Our company should maintain this same ratio: 95 percent of our employees should be Azerbaijani, and 5 percent should be from other nationalities. But in reality, we have 25 percent non-Azerbaijani workers right now.

Part of the reason for this is that we kept about 75 percent of the original crew from the Istiglal and Dada Gorgud drilling rigs. From that 75 percent, 25 percent were non-Azerbaijanis. So today, if a Russian leaves our company, we try to hire another Russian. And if an Azerbaijani leaves, we prefer to hire another Azerbaijani. We are not going to fire all of our non-Azerbaijani workers just to achieve a 5 percent ratio.

At first, in 1996, everyone wanted to hire Russians. Someone had told them that Russians made a better workforce than Azerbaijanis. It was the wrong interpretation. But I've managed to change the mind of our management. If we hire 250 local employees, that means we are responsible for supporting 250 families, about 1,000 people. We couldn't establish a joint venture and then decide to only support other nationalities; that would be wrong. Most importantly, all newly hired employees should be competent no matter which nationality they are.

Focus on Safety
During the Soviet period, we talked about safety, but there was no real action, and no one paid attention to this matter. Today, safety is one of our most important issues. For the first time, we have a special training manager offshore, who covers safety as part of each employee's training.

Before, we didn't have safety supervisors on drilling rigs. But now we have two for each shift: a Safety Officer (a foreigner) and a Safety Officer Assistant (a local employee). Besides buying safety equipment, like lifeboats, life jackets and fire extinguishers, we hold a number of safety meetings before each job or task gets started.

Employees contribute to job safety through a special Stop Card system. If a worker sees that somebody is doing something wrong, he fills out a Stop Card form and places it in a special box. Each day, the Safety Officers pick up all of the cards and read them. If something serious comes up, they organize a special meeting to try to rectify the problem. Following the guidelines established by the Health Safety Environment Management System (HSEMS), we're proud that we've been able to achieve our safety goals.

International Standards
We need to reach international standards. As the saying goes, "I'm not so rich to be able to afford cheap goods." What's the point of buying a cheap shirt if you are only able to use it for one month? The same thing applies to drilling for oil. If we use Russian drilling bits, for example, they may be cheaper than bits that are manufactured in the West. But we have to change them again and again, losing valuable time when we could be utilizing the equipment.

Here in Azerbaijan, we have three types of workers. First of all, we have those who are highly educated but are always waiting to be told what to do. Their mentality is always to let the managers direct and advise them in their work.

A second category of worker is also highly educated, but is unable to adapt to new ways of doing business. They think that their way is best, questioning, "Why do we need international standards? Why do we need to follow these foreigners' instructions? I have just as much education and experience as they do." They refuse to change their mentality.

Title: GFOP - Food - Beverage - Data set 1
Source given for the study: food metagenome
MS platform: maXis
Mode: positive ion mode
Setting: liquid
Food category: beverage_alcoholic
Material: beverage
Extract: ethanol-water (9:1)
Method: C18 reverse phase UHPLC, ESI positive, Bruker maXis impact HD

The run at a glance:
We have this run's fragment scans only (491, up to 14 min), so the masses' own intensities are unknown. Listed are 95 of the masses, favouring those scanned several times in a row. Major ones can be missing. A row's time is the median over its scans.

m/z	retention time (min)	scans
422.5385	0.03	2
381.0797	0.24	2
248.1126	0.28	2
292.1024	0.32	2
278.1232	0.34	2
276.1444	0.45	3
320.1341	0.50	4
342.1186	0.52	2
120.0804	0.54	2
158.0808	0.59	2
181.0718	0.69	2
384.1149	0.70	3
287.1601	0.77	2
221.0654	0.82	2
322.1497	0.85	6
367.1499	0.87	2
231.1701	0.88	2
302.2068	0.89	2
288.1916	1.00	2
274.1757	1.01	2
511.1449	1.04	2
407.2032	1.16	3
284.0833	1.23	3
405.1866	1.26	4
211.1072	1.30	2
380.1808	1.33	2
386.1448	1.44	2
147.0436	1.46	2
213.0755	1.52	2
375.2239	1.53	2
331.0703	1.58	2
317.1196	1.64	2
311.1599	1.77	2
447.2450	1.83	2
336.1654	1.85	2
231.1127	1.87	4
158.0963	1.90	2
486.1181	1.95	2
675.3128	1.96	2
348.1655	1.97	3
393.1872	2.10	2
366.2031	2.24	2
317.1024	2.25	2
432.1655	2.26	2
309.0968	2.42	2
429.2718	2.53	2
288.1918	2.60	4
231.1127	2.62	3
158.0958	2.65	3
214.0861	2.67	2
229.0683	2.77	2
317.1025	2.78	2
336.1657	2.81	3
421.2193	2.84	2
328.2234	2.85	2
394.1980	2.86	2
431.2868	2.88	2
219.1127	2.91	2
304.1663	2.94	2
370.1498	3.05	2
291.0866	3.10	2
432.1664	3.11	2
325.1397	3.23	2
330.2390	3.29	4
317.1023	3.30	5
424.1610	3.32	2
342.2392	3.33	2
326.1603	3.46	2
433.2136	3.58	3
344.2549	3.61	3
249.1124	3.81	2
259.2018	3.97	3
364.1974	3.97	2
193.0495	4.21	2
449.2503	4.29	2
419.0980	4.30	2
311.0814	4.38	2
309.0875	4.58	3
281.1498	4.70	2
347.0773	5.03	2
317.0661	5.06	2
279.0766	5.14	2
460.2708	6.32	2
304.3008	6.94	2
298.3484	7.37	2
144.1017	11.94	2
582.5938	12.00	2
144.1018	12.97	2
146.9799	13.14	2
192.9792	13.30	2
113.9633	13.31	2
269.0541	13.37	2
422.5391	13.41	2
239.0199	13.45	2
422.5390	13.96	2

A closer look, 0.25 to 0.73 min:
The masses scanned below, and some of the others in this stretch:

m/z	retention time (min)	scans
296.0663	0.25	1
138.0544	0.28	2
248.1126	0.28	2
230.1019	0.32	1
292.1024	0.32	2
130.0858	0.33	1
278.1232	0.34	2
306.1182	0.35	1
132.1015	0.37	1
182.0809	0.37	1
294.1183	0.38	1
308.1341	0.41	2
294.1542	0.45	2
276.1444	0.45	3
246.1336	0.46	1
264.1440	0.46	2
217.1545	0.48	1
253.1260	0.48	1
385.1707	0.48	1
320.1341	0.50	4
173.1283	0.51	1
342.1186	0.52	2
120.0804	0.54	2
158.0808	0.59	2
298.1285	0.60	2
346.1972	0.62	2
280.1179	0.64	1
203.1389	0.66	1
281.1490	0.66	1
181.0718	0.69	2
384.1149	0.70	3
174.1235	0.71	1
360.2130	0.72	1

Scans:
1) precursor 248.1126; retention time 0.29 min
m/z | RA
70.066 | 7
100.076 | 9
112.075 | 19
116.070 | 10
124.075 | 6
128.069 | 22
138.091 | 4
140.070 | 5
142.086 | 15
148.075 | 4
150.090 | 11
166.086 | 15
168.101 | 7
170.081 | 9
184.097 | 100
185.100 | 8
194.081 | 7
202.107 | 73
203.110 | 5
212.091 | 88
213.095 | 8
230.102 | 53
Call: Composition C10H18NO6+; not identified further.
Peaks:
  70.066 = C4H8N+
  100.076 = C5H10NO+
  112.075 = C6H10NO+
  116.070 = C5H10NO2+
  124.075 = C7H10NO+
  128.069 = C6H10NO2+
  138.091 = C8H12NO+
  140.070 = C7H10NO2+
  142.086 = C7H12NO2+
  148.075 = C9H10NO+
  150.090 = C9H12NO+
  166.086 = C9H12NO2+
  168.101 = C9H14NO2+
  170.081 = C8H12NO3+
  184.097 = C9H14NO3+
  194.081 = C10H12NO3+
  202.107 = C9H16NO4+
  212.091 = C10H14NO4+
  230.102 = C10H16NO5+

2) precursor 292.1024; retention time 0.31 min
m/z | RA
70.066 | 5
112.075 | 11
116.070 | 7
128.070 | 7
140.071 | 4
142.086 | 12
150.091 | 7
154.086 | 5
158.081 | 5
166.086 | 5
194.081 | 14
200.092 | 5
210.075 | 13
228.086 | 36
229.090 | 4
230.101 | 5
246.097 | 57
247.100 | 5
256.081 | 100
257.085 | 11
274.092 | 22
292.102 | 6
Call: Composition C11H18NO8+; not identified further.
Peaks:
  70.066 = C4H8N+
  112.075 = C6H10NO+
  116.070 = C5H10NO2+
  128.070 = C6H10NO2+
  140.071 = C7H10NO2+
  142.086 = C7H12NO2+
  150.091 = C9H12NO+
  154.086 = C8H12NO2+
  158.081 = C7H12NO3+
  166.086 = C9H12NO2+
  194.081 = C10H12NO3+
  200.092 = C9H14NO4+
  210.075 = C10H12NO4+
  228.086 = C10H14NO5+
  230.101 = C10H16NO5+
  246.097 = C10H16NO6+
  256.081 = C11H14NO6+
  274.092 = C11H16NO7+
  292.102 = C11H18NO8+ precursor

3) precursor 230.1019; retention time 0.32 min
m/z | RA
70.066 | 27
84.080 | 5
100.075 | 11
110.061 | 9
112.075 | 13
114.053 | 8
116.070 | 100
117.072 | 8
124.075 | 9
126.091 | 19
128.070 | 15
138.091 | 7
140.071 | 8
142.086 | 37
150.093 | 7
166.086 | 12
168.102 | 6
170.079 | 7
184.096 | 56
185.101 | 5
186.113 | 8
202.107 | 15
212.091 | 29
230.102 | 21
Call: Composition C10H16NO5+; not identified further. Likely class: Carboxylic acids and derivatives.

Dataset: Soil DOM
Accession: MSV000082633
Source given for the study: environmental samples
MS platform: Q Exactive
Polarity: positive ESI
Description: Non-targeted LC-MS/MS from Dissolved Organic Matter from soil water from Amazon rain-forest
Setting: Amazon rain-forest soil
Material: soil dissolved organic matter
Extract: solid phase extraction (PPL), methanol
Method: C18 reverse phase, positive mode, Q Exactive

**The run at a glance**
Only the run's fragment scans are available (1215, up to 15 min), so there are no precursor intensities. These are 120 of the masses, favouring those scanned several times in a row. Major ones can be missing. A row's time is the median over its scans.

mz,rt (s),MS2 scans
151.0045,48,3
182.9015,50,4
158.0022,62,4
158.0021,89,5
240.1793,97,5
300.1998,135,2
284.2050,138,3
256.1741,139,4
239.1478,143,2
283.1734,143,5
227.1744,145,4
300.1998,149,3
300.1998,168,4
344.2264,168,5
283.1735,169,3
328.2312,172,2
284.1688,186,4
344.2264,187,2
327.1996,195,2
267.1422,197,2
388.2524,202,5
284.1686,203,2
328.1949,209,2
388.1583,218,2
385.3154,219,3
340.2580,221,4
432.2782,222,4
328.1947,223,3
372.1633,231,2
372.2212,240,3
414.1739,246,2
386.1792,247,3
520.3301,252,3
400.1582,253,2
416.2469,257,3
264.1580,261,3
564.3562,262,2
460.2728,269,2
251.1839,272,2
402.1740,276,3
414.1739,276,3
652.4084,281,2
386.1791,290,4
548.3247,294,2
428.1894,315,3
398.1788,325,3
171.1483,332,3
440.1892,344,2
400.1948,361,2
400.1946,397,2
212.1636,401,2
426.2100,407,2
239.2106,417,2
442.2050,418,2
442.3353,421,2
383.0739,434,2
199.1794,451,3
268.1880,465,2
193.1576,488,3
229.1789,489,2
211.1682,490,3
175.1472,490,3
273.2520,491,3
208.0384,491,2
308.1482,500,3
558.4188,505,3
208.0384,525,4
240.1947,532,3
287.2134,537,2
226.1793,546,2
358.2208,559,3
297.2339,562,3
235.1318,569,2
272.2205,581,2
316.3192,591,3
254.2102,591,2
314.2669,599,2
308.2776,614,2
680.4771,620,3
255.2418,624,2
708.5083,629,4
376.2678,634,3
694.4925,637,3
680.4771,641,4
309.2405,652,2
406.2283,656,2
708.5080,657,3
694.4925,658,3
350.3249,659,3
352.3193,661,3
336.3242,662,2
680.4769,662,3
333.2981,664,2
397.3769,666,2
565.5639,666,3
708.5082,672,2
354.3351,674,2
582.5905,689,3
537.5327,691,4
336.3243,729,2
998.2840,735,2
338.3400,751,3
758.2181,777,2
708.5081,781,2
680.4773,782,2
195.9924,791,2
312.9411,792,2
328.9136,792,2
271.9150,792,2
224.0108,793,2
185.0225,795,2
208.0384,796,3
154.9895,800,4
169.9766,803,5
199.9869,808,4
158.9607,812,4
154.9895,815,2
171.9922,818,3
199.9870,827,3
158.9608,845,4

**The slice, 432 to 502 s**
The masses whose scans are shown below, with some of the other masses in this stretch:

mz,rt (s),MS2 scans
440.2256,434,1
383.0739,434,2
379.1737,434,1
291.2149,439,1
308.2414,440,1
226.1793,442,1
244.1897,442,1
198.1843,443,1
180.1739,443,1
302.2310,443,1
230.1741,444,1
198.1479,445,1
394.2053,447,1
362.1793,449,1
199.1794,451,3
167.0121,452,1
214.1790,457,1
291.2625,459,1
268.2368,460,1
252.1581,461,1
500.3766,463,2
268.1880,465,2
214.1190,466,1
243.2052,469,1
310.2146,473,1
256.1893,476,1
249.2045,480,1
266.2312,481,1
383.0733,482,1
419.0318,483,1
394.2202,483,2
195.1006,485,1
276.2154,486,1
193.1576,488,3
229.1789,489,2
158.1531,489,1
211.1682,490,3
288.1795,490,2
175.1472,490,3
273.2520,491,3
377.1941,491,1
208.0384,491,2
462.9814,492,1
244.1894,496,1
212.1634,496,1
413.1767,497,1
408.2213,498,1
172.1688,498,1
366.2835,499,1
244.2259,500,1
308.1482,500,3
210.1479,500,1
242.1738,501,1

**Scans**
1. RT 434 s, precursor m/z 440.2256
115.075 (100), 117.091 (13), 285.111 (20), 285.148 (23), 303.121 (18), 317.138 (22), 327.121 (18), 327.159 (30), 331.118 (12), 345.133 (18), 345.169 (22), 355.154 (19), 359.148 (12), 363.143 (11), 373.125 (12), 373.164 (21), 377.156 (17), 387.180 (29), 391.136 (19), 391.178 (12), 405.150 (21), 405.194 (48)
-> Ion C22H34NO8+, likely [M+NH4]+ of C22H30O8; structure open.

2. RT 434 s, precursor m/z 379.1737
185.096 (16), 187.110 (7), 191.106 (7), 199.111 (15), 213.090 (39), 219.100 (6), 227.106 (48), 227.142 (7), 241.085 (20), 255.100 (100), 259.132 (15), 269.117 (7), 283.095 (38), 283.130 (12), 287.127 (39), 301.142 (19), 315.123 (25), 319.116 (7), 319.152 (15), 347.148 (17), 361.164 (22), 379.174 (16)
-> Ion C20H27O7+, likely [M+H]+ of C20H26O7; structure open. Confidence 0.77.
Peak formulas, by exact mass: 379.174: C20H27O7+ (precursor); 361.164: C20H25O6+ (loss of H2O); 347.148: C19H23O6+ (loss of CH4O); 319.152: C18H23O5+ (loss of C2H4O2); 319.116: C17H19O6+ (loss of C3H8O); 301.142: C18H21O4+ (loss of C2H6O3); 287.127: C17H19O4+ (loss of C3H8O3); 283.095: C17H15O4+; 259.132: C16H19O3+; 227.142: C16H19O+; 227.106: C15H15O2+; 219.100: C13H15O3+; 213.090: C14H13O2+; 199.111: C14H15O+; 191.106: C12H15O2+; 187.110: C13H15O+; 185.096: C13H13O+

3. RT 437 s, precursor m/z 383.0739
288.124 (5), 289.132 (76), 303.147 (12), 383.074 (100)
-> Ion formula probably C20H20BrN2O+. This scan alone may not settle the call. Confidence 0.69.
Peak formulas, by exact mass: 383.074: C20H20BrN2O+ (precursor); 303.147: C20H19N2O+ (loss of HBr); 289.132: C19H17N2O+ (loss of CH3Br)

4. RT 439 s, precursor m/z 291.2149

The third type of worker is highly educated and open to change. They have the patience to learn and are willing to admit that, "Hey, this is new for me, I need to learn this. Here's something I can add to the knowledge I already have." These are the people who have the mentality to change and be open to new ways of doing business. These are the people who will eventually replace the expatriates.

Wealth of Experience
Shortly after our joint venture got started, we organized special courses - English for Azerbaijanis, Azeri and Russian for foreigners. Once a month, we tried to teach foreigners about the Azerbaijani mentality, Azerbaijani national traditions, practices and national trends. Our foreign managers are invited to attend Azerbaijani national parties so that they can see Azerbaijanis in their own settings.

In general, Azerbaijan is a good place to work. Foreigners soon find that the Azerbaijani people are hospitable and kind. You can't find an enemy in their faces. They're not xenophobic. Eventually foreigners also come to understand that Azerbaijanis have the ability to improve very quickly: to learn languages, to remember details.

At first, the foreigners didn't realize that Azerbaijanis were so experienced in oil. They figured that they knew all the answers. The foreign supervisors thought: "This is a new area for Azerbaijan. We have good knowledge and experience. These guys are just starting out. We'll have to teach them all the time and push them." But they had confused us with other parts of the world.

Azerbaijan is like a school for oil business. During the Soviet era, we were training oil workers for Siberia, Grozny, Tatarstan, Bashkortostan, Turkmenistan and Kazakhstan - all of the oil specialists, whether for drilling, producing or refining, came from Baku. Now other countries are recognizing the vast experience that Azerbaijanis have in relation to oil.

Shaig Bakirov is General Manager of Caspian Drilling Company, a joint venture between SOCAR and Santa Fe International Services. He has been working in the oil industry since 1970.

Azerbaijan International (9.4) Winter 2001.
© Azerbaijan International 2002. All rights reserved.

Back to Index AI 9.4 (Winter 2001)
AI Home
| Magazine Choice | Topics | AI Store | Contact us

Other Web sites created by Azerbaijan International
| |